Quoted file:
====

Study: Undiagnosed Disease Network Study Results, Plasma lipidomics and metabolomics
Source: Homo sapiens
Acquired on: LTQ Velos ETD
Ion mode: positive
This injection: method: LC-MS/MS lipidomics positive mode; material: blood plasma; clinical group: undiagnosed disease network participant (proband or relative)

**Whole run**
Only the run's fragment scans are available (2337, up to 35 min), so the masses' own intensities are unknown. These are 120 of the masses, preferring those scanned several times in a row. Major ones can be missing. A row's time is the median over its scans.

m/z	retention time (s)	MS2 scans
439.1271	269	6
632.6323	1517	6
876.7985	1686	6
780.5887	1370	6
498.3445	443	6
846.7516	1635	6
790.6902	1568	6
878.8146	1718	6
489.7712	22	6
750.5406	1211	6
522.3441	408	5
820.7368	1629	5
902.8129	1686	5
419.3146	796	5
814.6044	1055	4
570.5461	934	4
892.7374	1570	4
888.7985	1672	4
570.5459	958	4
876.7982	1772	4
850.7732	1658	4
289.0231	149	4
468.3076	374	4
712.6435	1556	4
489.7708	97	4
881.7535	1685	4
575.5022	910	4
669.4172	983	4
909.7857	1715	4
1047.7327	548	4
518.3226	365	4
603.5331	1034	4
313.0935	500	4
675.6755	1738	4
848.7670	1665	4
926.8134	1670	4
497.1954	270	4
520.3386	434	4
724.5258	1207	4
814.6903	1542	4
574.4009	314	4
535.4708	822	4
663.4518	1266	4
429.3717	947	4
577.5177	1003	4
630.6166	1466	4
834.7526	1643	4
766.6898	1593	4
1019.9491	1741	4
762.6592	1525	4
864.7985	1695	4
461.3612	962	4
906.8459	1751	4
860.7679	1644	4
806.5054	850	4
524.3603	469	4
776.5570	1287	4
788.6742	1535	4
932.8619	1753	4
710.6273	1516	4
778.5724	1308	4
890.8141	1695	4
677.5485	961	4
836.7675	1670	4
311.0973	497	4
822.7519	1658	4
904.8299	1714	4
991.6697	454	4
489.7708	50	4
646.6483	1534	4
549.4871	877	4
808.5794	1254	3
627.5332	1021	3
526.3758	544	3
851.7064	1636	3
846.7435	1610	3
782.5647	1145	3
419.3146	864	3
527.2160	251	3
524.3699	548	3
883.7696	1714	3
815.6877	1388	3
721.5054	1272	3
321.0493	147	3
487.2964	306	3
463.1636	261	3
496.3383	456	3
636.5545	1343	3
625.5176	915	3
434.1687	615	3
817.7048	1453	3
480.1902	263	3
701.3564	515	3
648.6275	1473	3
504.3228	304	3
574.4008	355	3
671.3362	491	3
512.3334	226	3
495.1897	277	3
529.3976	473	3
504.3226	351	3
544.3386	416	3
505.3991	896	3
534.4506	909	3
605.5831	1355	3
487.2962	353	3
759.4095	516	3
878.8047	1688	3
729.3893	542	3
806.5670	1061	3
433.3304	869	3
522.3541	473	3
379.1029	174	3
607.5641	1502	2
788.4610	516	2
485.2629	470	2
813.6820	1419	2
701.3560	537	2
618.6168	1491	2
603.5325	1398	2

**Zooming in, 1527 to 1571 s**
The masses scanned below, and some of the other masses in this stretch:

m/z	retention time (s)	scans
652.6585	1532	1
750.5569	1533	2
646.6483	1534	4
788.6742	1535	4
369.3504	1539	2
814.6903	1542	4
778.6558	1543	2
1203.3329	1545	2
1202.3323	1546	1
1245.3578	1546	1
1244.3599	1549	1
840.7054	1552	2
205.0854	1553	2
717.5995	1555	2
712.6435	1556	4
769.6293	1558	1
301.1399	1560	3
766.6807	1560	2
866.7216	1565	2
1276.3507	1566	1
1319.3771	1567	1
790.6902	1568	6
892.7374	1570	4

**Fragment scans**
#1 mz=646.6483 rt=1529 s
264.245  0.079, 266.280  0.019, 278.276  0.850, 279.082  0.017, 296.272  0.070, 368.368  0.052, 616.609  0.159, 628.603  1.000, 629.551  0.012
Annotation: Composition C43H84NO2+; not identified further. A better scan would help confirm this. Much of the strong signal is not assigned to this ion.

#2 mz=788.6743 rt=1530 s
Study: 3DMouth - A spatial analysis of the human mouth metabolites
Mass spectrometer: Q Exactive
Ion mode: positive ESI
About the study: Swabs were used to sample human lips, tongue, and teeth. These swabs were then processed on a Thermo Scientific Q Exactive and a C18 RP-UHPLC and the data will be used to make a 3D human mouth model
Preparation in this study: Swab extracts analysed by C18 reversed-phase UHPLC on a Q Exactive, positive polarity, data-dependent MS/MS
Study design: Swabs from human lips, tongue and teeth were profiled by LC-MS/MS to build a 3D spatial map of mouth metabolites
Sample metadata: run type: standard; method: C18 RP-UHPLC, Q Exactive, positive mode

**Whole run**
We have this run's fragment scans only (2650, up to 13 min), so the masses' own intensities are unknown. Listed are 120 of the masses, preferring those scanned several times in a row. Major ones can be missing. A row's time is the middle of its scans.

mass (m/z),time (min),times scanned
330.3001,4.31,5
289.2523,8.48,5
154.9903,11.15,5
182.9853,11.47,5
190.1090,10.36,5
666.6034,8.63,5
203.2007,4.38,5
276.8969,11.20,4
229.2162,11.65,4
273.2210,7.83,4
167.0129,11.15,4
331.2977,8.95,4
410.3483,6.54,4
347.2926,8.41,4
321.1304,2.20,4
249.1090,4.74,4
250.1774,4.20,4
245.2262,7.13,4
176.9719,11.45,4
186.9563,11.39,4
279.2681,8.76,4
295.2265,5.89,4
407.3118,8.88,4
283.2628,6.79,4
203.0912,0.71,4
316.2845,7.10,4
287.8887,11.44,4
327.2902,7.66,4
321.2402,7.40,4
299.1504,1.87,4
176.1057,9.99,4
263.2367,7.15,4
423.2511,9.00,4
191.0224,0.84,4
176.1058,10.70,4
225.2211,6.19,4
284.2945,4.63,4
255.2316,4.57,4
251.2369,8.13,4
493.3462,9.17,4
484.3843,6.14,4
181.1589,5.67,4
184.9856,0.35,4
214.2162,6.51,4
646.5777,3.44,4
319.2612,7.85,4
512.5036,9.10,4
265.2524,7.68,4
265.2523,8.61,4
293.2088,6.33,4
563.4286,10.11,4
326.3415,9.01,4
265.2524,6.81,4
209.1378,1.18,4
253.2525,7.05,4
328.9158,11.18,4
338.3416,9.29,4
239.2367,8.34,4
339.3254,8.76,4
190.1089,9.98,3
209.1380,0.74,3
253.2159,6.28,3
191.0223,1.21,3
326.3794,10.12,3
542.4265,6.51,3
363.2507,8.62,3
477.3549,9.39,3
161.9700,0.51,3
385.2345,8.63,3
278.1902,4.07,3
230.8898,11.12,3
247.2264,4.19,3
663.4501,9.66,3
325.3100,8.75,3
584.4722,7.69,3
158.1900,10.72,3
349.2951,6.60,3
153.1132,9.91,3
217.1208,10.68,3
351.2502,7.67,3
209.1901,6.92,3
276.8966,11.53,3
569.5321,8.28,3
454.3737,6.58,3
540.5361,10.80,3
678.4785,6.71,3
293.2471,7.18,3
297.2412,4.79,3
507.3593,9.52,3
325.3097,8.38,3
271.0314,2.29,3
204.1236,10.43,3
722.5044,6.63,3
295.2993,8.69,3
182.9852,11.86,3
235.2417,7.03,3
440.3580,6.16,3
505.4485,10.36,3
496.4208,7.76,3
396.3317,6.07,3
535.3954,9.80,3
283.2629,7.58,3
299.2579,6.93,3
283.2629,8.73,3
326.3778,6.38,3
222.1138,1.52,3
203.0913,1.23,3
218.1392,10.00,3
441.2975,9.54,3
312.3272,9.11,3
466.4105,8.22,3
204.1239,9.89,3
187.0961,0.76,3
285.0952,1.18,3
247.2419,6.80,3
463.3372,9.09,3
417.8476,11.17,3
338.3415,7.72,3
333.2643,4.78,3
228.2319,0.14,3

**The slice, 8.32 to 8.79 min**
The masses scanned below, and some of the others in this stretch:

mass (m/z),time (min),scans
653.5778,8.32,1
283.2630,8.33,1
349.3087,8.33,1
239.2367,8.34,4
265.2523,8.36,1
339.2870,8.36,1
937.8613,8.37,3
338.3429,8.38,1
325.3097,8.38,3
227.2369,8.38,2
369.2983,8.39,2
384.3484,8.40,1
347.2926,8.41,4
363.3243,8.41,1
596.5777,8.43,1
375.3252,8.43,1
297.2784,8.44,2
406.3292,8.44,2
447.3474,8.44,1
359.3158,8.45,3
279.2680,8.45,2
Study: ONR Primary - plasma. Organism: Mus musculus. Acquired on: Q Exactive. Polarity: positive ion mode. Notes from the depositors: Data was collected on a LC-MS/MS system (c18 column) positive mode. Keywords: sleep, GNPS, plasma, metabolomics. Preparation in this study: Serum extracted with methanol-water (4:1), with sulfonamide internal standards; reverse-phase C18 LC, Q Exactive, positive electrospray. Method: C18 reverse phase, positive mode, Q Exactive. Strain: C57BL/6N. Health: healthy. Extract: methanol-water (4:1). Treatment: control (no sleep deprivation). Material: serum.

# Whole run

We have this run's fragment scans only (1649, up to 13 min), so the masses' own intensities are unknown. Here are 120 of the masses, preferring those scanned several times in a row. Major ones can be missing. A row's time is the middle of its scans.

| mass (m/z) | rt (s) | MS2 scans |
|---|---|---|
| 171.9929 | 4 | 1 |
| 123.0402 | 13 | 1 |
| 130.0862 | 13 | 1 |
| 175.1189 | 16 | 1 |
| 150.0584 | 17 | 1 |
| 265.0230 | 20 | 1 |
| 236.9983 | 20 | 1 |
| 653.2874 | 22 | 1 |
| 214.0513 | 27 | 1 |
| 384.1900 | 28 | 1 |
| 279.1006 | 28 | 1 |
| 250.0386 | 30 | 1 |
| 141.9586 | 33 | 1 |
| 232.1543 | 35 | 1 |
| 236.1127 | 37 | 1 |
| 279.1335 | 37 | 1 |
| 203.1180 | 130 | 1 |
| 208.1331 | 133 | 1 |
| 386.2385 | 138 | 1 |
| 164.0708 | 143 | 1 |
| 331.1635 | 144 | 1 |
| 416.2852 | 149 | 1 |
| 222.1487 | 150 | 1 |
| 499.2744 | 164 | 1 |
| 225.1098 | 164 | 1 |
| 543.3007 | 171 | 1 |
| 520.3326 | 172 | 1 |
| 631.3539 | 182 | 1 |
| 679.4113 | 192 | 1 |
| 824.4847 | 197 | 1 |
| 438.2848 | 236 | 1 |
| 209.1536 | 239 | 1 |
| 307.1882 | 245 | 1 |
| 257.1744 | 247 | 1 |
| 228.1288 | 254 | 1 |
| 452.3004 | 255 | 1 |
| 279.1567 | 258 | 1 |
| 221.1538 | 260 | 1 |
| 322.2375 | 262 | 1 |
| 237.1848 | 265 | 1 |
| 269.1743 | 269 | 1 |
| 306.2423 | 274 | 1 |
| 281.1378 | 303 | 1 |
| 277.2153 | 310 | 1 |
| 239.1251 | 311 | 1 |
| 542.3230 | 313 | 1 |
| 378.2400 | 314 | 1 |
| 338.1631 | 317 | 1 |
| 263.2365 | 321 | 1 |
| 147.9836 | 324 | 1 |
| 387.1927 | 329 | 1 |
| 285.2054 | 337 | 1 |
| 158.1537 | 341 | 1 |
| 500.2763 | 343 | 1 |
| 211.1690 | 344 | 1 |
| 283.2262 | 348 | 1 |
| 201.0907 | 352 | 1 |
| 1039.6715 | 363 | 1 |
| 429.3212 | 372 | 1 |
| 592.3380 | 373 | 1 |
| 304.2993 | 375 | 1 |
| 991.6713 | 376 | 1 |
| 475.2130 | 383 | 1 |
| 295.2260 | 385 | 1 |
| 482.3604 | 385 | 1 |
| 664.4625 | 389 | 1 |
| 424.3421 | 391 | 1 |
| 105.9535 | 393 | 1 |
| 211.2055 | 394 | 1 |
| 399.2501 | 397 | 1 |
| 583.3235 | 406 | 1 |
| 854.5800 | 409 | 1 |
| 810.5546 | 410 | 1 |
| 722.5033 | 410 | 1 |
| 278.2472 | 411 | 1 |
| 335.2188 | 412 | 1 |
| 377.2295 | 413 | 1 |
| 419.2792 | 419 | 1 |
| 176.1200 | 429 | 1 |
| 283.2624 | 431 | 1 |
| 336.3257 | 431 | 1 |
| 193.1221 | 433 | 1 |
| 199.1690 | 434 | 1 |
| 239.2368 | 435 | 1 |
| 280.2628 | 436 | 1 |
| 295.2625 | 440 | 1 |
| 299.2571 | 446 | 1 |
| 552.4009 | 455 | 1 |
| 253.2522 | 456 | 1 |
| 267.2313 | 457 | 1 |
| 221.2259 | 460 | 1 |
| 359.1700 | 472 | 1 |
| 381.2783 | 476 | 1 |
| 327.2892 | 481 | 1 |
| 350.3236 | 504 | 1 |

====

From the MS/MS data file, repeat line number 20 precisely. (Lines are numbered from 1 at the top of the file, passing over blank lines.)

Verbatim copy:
820.7368	1629	5